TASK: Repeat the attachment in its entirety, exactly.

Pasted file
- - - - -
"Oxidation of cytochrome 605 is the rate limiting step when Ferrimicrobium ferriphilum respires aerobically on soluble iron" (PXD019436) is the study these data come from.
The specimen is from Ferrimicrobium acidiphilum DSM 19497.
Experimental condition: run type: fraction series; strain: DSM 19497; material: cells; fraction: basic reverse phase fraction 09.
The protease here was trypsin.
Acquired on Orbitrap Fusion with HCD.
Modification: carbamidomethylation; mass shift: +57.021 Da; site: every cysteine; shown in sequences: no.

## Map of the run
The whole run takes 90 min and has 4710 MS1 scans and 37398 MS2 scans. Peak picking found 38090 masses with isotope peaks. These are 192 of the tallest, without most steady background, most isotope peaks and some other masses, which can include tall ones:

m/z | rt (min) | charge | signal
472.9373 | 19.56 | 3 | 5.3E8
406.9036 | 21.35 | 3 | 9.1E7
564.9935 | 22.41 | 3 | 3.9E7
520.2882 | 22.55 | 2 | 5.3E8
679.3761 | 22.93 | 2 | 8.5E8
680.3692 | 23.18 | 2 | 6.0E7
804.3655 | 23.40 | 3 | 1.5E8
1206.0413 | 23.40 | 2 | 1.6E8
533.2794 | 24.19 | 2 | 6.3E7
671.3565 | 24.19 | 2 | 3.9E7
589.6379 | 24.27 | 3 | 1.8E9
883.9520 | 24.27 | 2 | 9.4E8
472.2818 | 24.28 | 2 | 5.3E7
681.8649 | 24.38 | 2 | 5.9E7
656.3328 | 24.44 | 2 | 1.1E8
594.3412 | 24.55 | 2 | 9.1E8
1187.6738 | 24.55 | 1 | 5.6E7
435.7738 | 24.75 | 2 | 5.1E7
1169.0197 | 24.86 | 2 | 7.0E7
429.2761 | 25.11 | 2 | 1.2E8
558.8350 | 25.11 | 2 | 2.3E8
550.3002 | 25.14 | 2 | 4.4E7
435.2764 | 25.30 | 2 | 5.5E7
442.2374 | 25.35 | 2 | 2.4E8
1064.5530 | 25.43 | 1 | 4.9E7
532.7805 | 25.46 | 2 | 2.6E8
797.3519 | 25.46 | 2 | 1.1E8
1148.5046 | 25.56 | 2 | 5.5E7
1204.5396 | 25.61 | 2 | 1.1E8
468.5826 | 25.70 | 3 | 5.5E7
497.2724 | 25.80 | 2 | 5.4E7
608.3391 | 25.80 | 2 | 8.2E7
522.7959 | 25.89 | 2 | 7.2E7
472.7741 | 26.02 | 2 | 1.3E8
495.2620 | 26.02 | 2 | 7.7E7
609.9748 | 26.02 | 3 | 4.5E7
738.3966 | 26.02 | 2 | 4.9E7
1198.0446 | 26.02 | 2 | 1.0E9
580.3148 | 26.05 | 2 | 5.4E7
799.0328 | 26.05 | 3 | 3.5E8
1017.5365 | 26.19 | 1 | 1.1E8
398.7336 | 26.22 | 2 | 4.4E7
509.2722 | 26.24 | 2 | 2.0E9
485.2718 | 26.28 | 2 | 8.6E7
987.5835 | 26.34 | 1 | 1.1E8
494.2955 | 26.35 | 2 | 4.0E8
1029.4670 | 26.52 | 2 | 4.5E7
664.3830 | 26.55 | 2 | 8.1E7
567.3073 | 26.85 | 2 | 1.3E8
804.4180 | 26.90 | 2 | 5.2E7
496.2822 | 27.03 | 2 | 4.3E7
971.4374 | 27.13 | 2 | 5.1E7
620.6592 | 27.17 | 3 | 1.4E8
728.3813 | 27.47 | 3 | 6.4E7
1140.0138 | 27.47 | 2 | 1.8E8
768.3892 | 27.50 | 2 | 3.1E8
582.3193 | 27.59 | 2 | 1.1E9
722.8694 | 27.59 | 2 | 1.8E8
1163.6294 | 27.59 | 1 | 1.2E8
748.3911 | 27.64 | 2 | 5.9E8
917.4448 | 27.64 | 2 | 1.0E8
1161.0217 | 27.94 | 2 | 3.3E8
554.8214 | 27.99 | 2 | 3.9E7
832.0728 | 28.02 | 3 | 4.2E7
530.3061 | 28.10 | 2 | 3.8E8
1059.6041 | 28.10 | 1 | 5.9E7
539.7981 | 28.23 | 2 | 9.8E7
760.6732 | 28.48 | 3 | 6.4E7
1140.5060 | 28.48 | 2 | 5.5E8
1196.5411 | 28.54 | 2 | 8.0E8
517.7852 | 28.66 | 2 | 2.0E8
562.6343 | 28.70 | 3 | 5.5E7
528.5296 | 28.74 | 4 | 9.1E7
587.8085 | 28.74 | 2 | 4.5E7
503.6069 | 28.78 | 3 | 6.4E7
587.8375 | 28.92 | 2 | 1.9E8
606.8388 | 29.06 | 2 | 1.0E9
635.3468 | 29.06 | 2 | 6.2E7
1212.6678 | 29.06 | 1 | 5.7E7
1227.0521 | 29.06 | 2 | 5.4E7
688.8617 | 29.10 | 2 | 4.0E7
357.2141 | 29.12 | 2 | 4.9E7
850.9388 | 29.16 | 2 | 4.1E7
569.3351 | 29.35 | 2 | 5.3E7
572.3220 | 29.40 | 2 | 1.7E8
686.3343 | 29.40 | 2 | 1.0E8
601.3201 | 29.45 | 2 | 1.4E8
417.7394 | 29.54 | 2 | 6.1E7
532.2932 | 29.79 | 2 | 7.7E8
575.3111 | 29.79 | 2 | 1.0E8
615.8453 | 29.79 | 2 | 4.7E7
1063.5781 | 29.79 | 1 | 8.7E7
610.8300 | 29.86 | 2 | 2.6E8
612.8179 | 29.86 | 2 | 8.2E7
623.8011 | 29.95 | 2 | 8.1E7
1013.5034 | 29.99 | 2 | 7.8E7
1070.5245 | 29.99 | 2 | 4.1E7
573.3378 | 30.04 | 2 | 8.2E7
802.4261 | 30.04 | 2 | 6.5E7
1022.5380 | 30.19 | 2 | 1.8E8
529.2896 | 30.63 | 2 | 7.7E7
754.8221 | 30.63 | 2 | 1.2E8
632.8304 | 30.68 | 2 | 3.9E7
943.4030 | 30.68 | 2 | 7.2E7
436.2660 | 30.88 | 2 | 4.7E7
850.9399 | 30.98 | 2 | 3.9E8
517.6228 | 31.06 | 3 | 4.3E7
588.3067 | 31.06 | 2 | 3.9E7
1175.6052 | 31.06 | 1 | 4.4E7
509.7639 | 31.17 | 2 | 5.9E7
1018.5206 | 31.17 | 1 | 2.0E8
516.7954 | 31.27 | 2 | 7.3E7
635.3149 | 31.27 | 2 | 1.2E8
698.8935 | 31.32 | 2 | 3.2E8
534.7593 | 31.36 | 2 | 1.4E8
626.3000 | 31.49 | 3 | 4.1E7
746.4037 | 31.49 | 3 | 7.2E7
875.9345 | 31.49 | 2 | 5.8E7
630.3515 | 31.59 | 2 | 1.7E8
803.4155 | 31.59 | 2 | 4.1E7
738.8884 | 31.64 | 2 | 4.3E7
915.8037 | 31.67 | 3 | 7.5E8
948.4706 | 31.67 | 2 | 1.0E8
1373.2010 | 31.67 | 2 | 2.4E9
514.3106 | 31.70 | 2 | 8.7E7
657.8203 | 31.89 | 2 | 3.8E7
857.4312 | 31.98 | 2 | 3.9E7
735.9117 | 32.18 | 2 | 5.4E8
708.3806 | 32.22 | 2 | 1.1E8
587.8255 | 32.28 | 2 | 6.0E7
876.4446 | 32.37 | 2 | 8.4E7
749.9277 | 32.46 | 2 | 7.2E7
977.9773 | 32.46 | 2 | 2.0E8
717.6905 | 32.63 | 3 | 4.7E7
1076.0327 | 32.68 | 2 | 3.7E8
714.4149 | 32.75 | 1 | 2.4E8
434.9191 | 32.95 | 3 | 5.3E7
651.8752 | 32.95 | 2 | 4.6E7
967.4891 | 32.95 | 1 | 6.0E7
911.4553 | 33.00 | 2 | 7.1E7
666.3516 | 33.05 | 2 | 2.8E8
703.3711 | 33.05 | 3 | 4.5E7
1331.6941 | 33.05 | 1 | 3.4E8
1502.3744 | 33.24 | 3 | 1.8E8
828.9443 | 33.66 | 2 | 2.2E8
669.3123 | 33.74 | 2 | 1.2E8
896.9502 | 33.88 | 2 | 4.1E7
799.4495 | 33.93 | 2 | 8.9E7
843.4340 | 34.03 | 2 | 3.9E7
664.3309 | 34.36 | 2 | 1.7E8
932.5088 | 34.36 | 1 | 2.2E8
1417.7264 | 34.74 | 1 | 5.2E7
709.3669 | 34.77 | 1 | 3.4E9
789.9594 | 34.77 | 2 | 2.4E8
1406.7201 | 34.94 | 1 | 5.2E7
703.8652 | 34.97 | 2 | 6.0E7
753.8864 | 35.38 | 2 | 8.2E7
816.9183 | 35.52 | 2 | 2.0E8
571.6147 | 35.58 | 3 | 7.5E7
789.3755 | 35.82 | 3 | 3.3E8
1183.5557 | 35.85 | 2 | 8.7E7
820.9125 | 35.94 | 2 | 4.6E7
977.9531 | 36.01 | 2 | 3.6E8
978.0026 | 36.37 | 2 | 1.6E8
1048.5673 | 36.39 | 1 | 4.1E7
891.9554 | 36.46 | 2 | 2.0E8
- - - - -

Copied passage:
"Oxidation of cytochrome 605 is the rate limiting step when Ferrimicrobium ferriphilum respires aerobically on soluble iron" (PXD019436) is the study these data come from.
The specimen is from Ferrimicrobium acidiphilum DSM 19497.
Experimental condition: run type: fraction series; strain: DSM 19497; material: cells; fraction: basic reverse phase fraction 09.
The protease here was trypsin.
Acquired on Orbitrap Fusion with HCD.
Modification: carbamidomethylation; mass shift: +57.021 Da; site: every cysteine; shown in sequences: no.

## Map of the run
The whole run takes 90 min and has 4710 MS1 scans and 37398 MS2 scans. Peak picking found 38090 masses with isotope peaks. These are 192 of the tallest, without most steady background, most isotope peaks and some other masses, which can include tall ones:

m/z | rt (min) | charge | signal
472.9373 | 19.56 | 3 | 5.3E8
406.9036 | 21.35 | 3 | 9.1E7
564.9935 | 22.41 | 3 | 3.9E7
520.2882 | 22.55 | 2 | 5.3E8
679.3761 | 22.93 | 2 | 8.5E8
680.3692 | 23.18 | 2 | 6.0E7
804.3655 | 23.40 | 3 | 1.5E8
1206.0413 | 23.40 | 2 | 1.6E8
533.2794 | 24.19 | 2 | 6.3E7
671.3565 | 24.19 | 2 | 3.9E7
589.6379 | 24.27 | 3 | 1.8E9
883.9520 | 24.27 | 2 | 9.4E8
472.2818 | 24.28 | 2 | 5.3E7
681.8649 | 24.38 | 2 | 5.9E7
656.3328 | 24.44 | 2 | 1.1E8
594.3412 | 24.55 | 2 | 9.1E8
1187.6738 | 24.55 | 1 | 5.6E7
435.7738 | 24.75 | 2 | 5.1E7
1169.0197 | 24.86 | 2 | 7.0E7
429.2761 | 25.11 | 2 | 1.2E8
558.8350 | 25.11 | 2 | 2.3E8
550.3002 | 25.14 | 2 | 4.4E7
435.2764 | 25.30 | 2 | 5.5E7
442.2374 | 25.35 | 2 | 2.4E8
1064.5530 | 25.43 | 1 | 4.9E7
532.7805 | 25.46 | 2 | 2.6E8
797.3519 | 25.46 | 2 | 1.1E8
1148.5046 | 25.56 | 2 | 5.5E7
1204.5396 | 25.61 | 2 | 1.1E8
468.5826 | 25.70 | 3 | 5.5E7
497.2724 | 25.80 | 2 | 5.4E7
608.3391 | 25.80 | 2 | 8.2E7
522.7959 | 25.89 | 2 | 7.2E7
472.7741 | 26.02 | 2 | 1.3E8
495.2620 | 26.02 | 2 | 7.7E7
609.9748 | 26.02 | 3 | 4.5E7
738.3966 | 26.02 | 2 | 4.9E7
1198.0446 | 26.02 | 2 | 1.0E9
580.3148 | 26.05 | 2 | 5.4E7
799.0328 | 26.05 | 3 | 3.5E8
1017.5365 | 26.19 | 1 | 1.1E8
398.7336 | 26.22 | 2 | 4.4E7
509.2722 | 26.24 | 2 | 2.0E9
485.2718 | 26.28 | 2 | 8.6E7
987.5835 | 26.34 | 1 | 1.1E8
494.2955 | 26.35 | 2 | 4.0E8
1029.4670 | 26.52 | 2 | 4.5E7
664.3830 | 26.55 | 2 | 8.1E7
567.3073 | 26.85 | 2 | 1.3E8
804.4180 | 26.90 | 2 | 5.2E7
496.2822 | 27.03 | 2 | 4.3E7
971.4374 | 27.13 | 2 | 5.1E7
620.6592 | 27.17 | 3 | 1.4E8
728.3813 | 27.47 | 3 | 6.4E7
1140.0138 | 27.47 | 2 | 1.8E8
768.3892 | 27.50 | 2 | 3.1E8
582.3193 | 27.59 | 2 | 1.1E9
722.8694 | 27.59 | 2 | 1.8E8
1163.6294 | 27.59 | 1 | 1.2E8
748.3911 | 27.64 | 2 | 5.9E8
917.4448 | 27.64 | 2 | 1.0E8
1161.0217 | 27.94 | 2 | 3.3E8
554.8214 | 27.99 | 2 | 3.9E7
832.0728 | 28.02 | 3 | 4.2E7
530.3061 | 28.10 | 2 | 3.8E8
1059.6041 | 28.10 | 1 | 5.9E7
539.7981 | 28.23 | 2 | 9.8E7
760.6732 | 28.48 | 3 | 6.4E7
1140.5060 | 28.48 | 2 | 5.5E8
1196.5411 | 28.54 | 2 | 8.0E8
517.7852 | 28.66 | 2 | 2.0E8
562.6343 | 28.70 | 3 | 5.5E7
528.5296 | 28.74 | 4 | 9.1E7
587.8085 | 28.74 | 2 | 4.5E7
503.6069 | 28.78 | 3 | 6.4E7
587.8375 | 28.92 | 2 | 1.9E8
606.8388 | 29.06 | 2 | 1.0E9
635.3468 | 29.06 | 2 | 6.2E7
1212.6678 | 29.06 | 1 | 5.7E7
1227.0521 | 29.06 | 2 | 5.4E7
688.8617 | 29.10 | 2 | 4.0E7
357.2141 | 29.12 | 2 | 4.9E7
850.9388 | 29.16 | 2 | 4.1E7
569.3351 | 29.35 | 2 | 5.3E7
572.3220 | 29.40 | 2 | 1.7E8
686.3343 | 29.40 | 2 | 1.0E8
601.3201 | 29.45 | 2 | 1.4E8
417.7394 | 29.54 | 2 | 6.1E7
532.2932 | 29.79 | 2 | 7.7E8
575.3111 | 29.79 | 2 | 1.0E8
615.8453 | 29.79 | 2 | 4.7E7
1063.5781 | 29.79 | 1 | 8.7E7
610.8300 | 29.86 | 2 | 2.6E8
612.8179 | 29.86 | 2 | 8.2E7
623.8011 | 29.95 | 2 | 8.1E7
1013.5034 | 29.99 | 2 | 7.8E7
1070.5245 | 29.99 | 2 | 4.1E7
573.3378 | 30.04 | 2 | 8.2E7
802.4261 | 30.04 | 2 | 6.5E7
1022.5380 | 30.19 | 2 | 1.8E8
529.2896 | 30.63 | 2 | 7.7E7
754.8221 | 30.63 | 2 | 1.2E8
632.8304 | 30.68 | 2 | 3.9E7
943.4030 | 30.68 | 2 | 7.2E7
436.2660 | 30.88 | 2 | 4.7E7
850.9399 | 30.98 | 2 | 3.9E8
517.6228 | 31.06 | 3 | 4.3E7
588.3067 | 31.06 | 2 | 3.9E7
1175.6052 | 31.06 | 1 | 4.4E7
509.7639 | 31.17 | 2 | 5.9E7
1018.5206 | 31.17 | 1 | 2.0E8
516.7954 | 31.27 | 2 | 7.3E7
635.3149 | 31.27 | 2 | 1.2E8
698.8935 | 31.32 | 2 | 3.2E8
534.7593 | 31.36 | 2 | 1.4E8
626.3000 | 31.49 | 3 | 4.1E7
746.4037 | 31.49 | 3 | 7.2E7
875.9345 | 31.49 | 2 | 5.8E7
630.3515 | 31.59 | 2 | 1.7E8
803.4155 | 31.59 | 2 | 4.1E7
738.8884 | 31.64 | 2 | 4.3E7
915.8037 | 31.67 | 3 | 7.5E8
948.4706 | 31.67 | 2 | 1.0E8
1373.2010 | 31.67 | 2 | 2.4E9
514.3106 | 31.70 | 2 | 8.7E7
657.8203 | 31.89 | 2 | 3.8E7
857.4312 | 31.98 | 2 | 3.9E7
735.9117 | 32.18 | 2 | 5.4E8
708.3806 | 32.22 | 2 | 1.1E8
587.8255 | 32.28 | 2 | 6.0E7
876.4446 | 32.37 | 2 | 8.4E7
749.9277 | 32.46 | 2 | 7.2E7
977.9773 | 32.46 | 2 | 2.0E8
717.6905 | 32.63 | 3 | 4.7E7
1076.0327 | 32.68 | 2 | 3.7E8
714.4149 | 32.75 | 1 | 2.4E8
434.9191 | 32.95 | 3 | 5.3E7
651.8752 | 32.95 | 2 | 4.6E7
967.4891 | 32.95 | 1 | 6.0E7
911.4553 | 33.00 | 2 | 7.1E7
666.3516 | 33.05 | 2 | 2.8E8
703.3711 | 33.05 | 3 | 4.5E7
1331.6941 | 33.05 | 1 | 3.4E8
1502.3744 | 33.24 | 3 | 1.8E8
828.9443 | 33.66 | 2 | 2.2E8
669.3123 | 33.74 | 2 | 1.2E8
896.9502 | 33.88 | 2 | 4.1E7
799.4495 | 33.93 | 2 | 8.9E7
843.4340 | 34.03 | 2 | 3.9E7
664.3309 | 34.36 | 2 | 1.7E8
932.5088 | 34.36 | 1 | 2.2E8
1417.7264 | 34.74 | 1 | 5.2E7
709.3669 | 34.77 | 1 | 3.4E9
789.9594 | 34.77 | 2 | 2.4E8
1406.7201 | 34.94 | 1 | 5.2E7
703.8652 | 34.97 | 2 | 6.0E7
753.8864 | 35.38 | 2 | 8.2E7
816.9183 | 35.52 | 2 | 2.0E8
571.6147 | 35.58 | 3 | 7.5E7
789.3755 | 35.82 | 3 | 3.3E8
1183.5557 | 35.85 | 2 | 8.7E7
820.9125 | 35.94 | 2 | 4.6E7
977.9531 | 36.01 | 2 | 3.6E8
978.0026 | 36.37 | 2 | 1.6E8
1048.5673 | 36.39 | 1 | 4.1E7
891.9554 | 36.46 | 2 | 2.0E8